Fish out of water

Chef Steve Gertsma prepares California rolls at Sushi Boat.

Chef Steve Gertsma prepares California rolls at Sushi Boat.


Sushi Boat is open 11 a.m. to 10 p.m. daily.

Sushi Boat

1999 S Virginia St.
Reno, NV 89502

(775) 829-2115

For a desert town, Reno is a remarkably competitive place for sushi. With a number of commendable vendors, the enlightened connoisseur can afford to be choosy.

My husband and I recently sampled Sushi Boat. Located on the southwest corner of Virginia Street and Plumb Lane, Sushi Boat enjoys a convenient central location for downtowners with a raw-fish hankering. Decorum is fine, with a cocktail lounge off to the left as you walk in, and there are plenty of tables for family dining, although we sat at the counter connected to the sushi bar. Little boats with not-so-fresh-looking samples “floated” past on a conveyer in front of us. Sadly, not only did the fish look like it was getting on in days, the boats themselves were even dusty.

The service was generally good, although as we were the only diners on a weeknight, our waters might have been tended to with a little more rapidity. But our host and server were polite, and our sushi chef a quick and friendly pro. One curiosity: Perhaps owing to some language confusion, our server brought us a teapot full of hot water when we ordered “two waters” to drink. We looked at each other in puzzlement, but this did not detract from the quite good miso soup that preceded our selections. We started mixing our wasabi and soy in anticipation.

We went for the all you can eat ($17.95 per person for dinner). Over the course of an hour or so, all orders were served with prompt grace and friendliness. The best of the lot—which in fairness could probably go head to head with most sushi—was the happy long roll: cream cheese, crab, salmon and jalapeño. The unagi nigiri was also fairly good, and we had a second set. But, overall, it’s a little depressing to have merely satisfactory sushi when you know you could be having great sushi elsewhere. That’s what we kept thinking as we followed the happy roll with the San Francisco long roll (fried shrimp, eel, avocado), the spicy tuna (tuna in spicy sauce), the rainbow (crab, avocado, tuna, salmon, yellowtail) and the mountain (shrimp, salmon, yellowtail, spicy tuna). While all were adequate, we ordered seconds of none.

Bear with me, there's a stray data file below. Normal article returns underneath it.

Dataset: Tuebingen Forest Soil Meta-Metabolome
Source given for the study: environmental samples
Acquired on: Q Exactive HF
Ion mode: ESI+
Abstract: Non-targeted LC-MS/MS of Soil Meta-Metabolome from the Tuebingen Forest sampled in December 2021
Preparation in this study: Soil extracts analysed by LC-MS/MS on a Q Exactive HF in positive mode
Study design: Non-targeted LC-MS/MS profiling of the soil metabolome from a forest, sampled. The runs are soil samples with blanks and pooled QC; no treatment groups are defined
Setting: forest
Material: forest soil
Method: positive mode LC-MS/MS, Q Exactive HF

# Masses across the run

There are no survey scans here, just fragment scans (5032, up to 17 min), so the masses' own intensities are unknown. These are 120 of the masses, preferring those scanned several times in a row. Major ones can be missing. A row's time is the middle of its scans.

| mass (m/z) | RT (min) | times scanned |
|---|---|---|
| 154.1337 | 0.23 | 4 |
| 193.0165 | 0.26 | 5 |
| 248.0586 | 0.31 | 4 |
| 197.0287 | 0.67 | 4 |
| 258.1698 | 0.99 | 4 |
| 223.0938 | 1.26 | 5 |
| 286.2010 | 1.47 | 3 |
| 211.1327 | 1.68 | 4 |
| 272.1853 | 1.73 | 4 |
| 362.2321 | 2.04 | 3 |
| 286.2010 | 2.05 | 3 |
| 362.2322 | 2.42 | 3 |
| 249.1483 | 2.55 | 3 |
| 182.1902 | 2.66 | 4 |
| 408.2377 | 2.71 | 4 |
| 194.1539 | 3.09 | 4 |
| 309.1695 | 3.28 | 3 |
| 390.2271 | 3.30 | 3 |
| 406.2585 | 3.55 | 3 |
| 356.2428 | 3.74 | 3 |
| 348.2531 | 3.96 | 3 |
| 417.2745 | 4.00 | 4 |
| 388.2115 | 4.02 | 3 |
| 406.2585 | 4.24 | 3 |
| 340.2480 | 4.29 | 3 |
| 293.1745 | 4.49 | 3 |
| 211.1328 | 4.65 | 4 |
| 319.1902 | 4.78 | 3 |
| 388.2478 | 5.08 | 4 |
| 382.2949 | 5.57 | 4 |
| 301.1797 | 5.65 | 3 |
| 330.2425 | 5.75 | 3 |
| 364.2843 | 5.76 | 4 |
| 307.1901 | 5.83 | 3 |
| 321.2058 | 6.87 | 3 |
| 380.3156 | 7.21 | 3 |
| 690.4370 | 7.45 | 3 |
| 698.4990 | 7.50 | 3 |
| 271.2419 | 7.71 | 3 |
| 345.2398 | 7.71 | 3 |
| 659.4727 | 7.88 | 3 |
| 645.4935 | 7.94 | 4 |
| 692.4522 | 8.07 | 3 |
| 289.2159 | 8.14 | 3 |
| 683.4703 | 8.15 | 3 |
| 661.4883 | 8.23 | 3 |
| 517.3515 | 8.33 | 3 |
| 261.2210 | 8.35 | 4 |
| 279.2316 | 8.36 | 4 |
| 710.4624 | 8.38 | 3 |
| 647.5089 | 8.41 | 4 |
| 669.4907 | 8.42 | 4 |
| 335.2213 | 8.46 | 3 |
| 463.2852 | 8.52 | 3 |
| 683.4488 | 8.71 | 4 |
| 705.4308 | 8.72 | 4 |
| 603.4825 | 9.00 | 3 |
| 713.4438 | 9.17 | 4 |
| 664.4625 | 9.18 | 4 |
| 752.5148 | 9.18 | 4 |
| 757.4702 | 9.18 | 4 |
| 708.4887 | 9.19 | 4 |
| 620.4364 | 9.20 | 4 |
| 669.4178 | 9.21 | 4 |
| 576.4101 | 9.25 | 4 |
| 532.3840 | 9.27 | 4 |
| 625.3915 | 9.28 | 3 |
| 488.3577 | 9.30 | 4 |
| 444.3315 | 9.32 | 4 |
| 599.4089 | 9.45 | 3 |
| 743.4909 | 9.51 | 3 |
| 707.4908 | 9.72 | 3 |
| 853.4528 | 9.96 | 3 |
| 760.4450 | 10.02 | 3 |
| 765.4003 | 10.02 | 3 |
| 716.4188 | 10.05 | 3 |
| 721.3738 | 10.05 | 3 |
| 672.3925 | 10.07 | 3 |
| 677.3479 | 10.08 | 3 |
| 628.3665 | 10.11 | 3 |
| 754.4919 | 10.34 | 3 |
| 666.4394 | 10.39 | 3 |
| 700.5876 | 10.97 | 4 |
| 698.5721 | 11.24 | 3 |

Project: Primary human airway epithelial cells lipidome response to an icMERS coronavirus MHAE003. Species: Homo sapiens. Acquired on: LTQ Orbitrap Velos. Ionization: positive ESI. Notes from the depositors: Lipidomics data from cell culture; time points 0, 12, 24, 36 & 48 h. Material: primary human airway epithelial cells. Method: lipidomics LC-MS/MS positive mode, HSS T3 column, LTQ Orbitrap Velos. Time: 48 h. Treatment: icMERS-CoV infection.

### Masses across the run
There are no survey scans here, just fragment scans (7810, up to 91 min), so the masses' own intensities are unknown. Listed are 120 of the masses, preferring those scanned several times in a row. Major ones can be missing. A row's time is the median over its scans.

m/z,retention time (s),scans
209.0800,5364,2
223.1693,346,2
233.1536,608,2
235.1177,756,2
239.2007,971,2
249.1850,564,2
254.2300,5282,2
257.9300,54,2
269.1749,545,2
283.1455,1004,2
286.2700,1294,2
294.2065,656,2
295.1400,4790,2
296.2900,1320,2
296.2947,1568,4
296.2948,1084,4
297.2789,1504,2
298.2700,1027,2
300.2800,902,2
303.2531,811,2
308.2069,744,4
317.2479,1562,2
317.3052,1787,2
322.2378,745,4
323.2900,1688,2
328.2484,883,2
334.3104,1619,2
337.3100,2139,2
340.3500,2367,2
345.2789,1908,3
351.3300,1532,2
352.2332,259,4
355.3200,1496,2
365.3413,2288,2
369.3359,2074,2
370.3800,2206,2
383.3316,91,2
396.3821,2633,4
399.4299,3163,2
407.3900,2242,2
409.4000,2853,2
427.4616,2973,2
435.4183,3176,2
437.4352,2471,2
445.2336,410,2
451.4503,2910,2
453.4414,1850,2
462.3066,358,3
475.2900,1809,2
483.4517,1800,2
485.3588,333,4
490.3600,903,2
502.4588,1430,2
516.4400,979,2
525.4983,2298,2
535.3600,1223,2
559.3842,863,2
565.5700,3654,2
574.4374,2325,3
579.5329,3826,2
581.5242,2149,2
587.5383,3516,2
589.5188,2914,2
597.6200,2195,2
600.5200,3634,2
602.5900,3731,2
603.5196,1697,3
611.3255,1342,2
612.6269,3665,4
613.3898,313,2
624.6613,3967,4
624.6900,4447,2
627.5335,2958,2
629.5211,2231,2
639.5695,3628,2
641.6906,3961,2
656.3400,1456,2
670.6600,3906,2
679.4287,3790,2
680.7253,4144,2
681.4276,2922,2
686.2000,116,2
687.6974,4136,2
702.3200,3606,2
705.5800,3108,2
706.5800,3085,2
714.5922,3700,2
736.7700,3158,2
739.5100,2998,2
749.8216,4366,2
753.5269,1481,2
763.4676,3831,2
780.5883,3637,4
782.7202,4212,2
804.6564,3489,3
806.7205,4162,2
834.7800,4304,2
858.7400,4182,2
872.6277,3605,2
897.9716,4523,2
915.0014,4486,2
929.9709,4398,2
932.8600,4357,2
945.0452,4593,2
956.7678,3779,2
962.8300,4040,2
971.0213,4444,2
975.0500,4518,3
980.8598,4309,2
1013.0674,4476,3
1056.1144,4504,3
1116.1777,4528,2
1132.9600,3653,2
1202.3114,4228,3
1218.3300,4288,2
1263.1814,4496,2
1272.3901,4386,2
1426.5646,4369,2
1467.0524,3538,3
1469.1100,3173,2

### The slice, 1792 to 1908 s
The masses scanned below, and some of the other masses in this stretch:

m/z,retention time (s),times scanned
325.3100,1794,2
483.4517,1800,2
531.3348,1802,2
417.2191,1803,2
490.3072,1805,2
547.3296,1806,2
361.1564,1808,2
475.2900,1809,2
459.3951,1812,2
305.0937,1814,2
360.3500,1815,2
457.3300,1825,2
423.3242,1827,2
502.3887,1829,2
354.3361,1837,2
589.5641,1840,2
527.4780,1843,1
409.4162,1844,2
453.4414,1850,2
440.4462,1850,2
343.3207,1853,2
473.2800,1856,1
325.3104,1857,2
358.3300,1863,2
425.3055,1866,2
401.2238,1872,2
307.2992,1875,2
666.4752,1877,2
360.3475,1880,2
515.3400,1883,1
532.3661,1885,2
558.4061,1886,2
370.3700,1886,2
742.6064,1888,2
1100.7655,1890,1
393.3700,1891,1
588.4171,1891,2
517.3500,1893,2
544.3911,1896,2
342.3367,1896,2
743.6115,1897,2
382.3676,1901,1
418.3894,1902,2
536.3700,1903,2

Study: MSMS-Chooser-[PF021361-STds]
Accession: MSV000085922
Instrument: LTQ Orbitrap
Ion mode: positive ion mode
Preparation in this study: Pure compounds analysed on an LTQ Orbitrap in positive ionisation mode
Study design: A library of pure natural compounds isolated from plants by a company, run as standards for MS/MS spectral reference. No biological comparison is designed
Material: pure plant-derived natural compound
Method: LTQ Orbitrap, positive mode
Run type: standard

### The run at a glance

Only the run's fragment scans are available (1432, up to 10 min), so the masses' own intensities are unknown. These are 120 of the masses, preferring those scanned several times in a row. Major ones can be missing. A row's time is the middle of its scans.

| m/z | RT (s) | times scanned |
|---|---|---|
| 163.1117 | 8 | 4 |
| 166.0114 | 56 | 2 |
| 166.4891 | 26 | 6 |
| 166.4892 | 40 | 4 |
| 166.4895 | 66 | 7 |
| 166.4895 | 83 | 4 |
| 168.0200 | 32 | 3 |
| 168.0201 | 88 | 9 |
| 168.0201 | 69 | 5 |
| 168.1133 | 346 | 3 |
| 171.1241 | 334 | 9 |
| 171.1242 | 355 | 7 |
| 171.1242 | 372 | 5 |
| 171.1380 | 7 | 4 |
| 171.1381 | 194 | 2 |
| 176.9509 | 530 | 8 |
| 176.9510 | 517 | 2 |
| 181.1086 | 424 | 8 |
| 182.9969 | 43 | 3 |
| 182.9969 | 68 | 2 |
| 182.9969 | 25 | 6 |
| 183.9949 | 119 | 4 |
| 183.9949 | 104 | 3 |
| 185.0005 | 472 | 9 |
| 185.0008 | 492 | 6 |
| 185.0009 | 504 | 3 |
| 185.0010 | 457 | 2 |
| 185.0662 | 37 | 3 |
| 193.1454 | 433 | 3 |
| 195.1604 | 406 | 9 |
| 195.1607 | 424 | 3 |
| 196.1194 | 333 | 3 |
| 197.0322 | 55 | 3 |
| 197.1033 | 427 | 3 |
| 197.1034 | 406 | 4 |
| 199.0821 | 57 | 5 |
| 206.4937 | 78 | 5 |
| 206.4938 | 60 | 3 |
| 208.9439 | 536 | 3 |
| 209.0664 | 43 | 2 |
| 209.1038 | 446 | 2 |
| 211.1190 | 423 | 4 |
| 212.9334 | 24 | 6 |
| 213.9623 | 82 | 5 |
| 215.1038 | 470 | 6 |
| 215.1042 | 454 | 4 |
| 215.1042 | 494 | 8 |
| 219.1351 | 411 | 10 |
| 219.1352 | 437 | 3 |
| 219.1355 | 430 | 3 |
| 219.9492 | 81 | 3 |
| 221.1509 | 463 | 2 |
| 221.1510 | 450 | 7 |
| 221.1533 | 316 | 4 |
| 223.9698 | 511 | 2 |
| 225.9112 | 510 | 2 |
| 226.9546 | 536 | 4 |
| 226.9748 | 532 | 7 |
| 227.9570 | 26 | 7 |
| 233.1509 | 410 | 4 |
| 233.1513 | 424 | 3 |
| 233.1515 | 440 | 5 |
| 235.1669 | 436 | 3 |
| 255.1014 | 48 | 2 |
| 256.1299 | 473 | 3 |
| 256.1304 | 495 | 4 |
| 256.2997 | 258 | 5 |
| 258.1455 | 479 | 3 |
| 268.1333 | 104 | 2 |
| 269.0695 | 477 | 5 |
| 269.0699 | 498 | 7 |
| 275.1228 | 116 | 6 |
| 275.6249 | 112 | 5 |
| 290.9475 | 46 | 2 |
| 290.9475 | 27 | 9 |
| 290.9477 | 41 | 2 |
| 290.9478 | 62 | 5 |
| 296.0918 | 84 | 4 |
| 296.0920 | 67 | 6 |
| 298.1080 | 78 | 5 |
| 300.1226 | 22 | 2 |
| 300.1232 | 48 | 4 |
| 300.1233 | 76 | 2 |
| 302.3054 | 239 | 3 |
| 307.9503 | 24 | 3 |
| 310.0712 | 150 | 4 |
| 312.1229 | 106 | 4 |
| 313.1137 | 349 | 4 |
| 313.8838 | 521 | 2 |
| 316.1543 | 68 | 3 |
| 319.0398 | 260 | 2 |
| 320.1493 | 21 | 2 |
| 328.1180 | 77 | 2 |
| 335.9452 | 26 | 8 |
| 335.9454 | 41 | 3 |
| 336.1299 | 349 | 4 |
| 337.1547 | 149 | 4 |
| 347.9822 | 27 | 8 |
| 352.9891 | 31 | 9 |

If sushi is not your thing, it could be that Sushi Boat does dinners better. They offer both Korean and Japanese lunches (from 11 a.m. to 4 p.m.) and dinners, such as Ghal-bi: beef short ribs in special Korean barbecue sauce ($8.25 lunch, $14.95 dinner) and tonkatsu: a deep fried pork cutlet ($6.75 lunch, $10.95 dinner).

I often try to find metaphors for a restaurant when doing these reviews, and I think Sushi Boat’s tiny television where staff and clientele could watch NCAA basketball serves well. Small and distant, it served a purpose, but I longed for a big screen. Our Sushi Boat experience was not a smashing triumph, but if you’re nearby, have the sushi craving, and need a convenient downtown location, you might not regret dining there—although you could just as easily not regret dining elsewhere.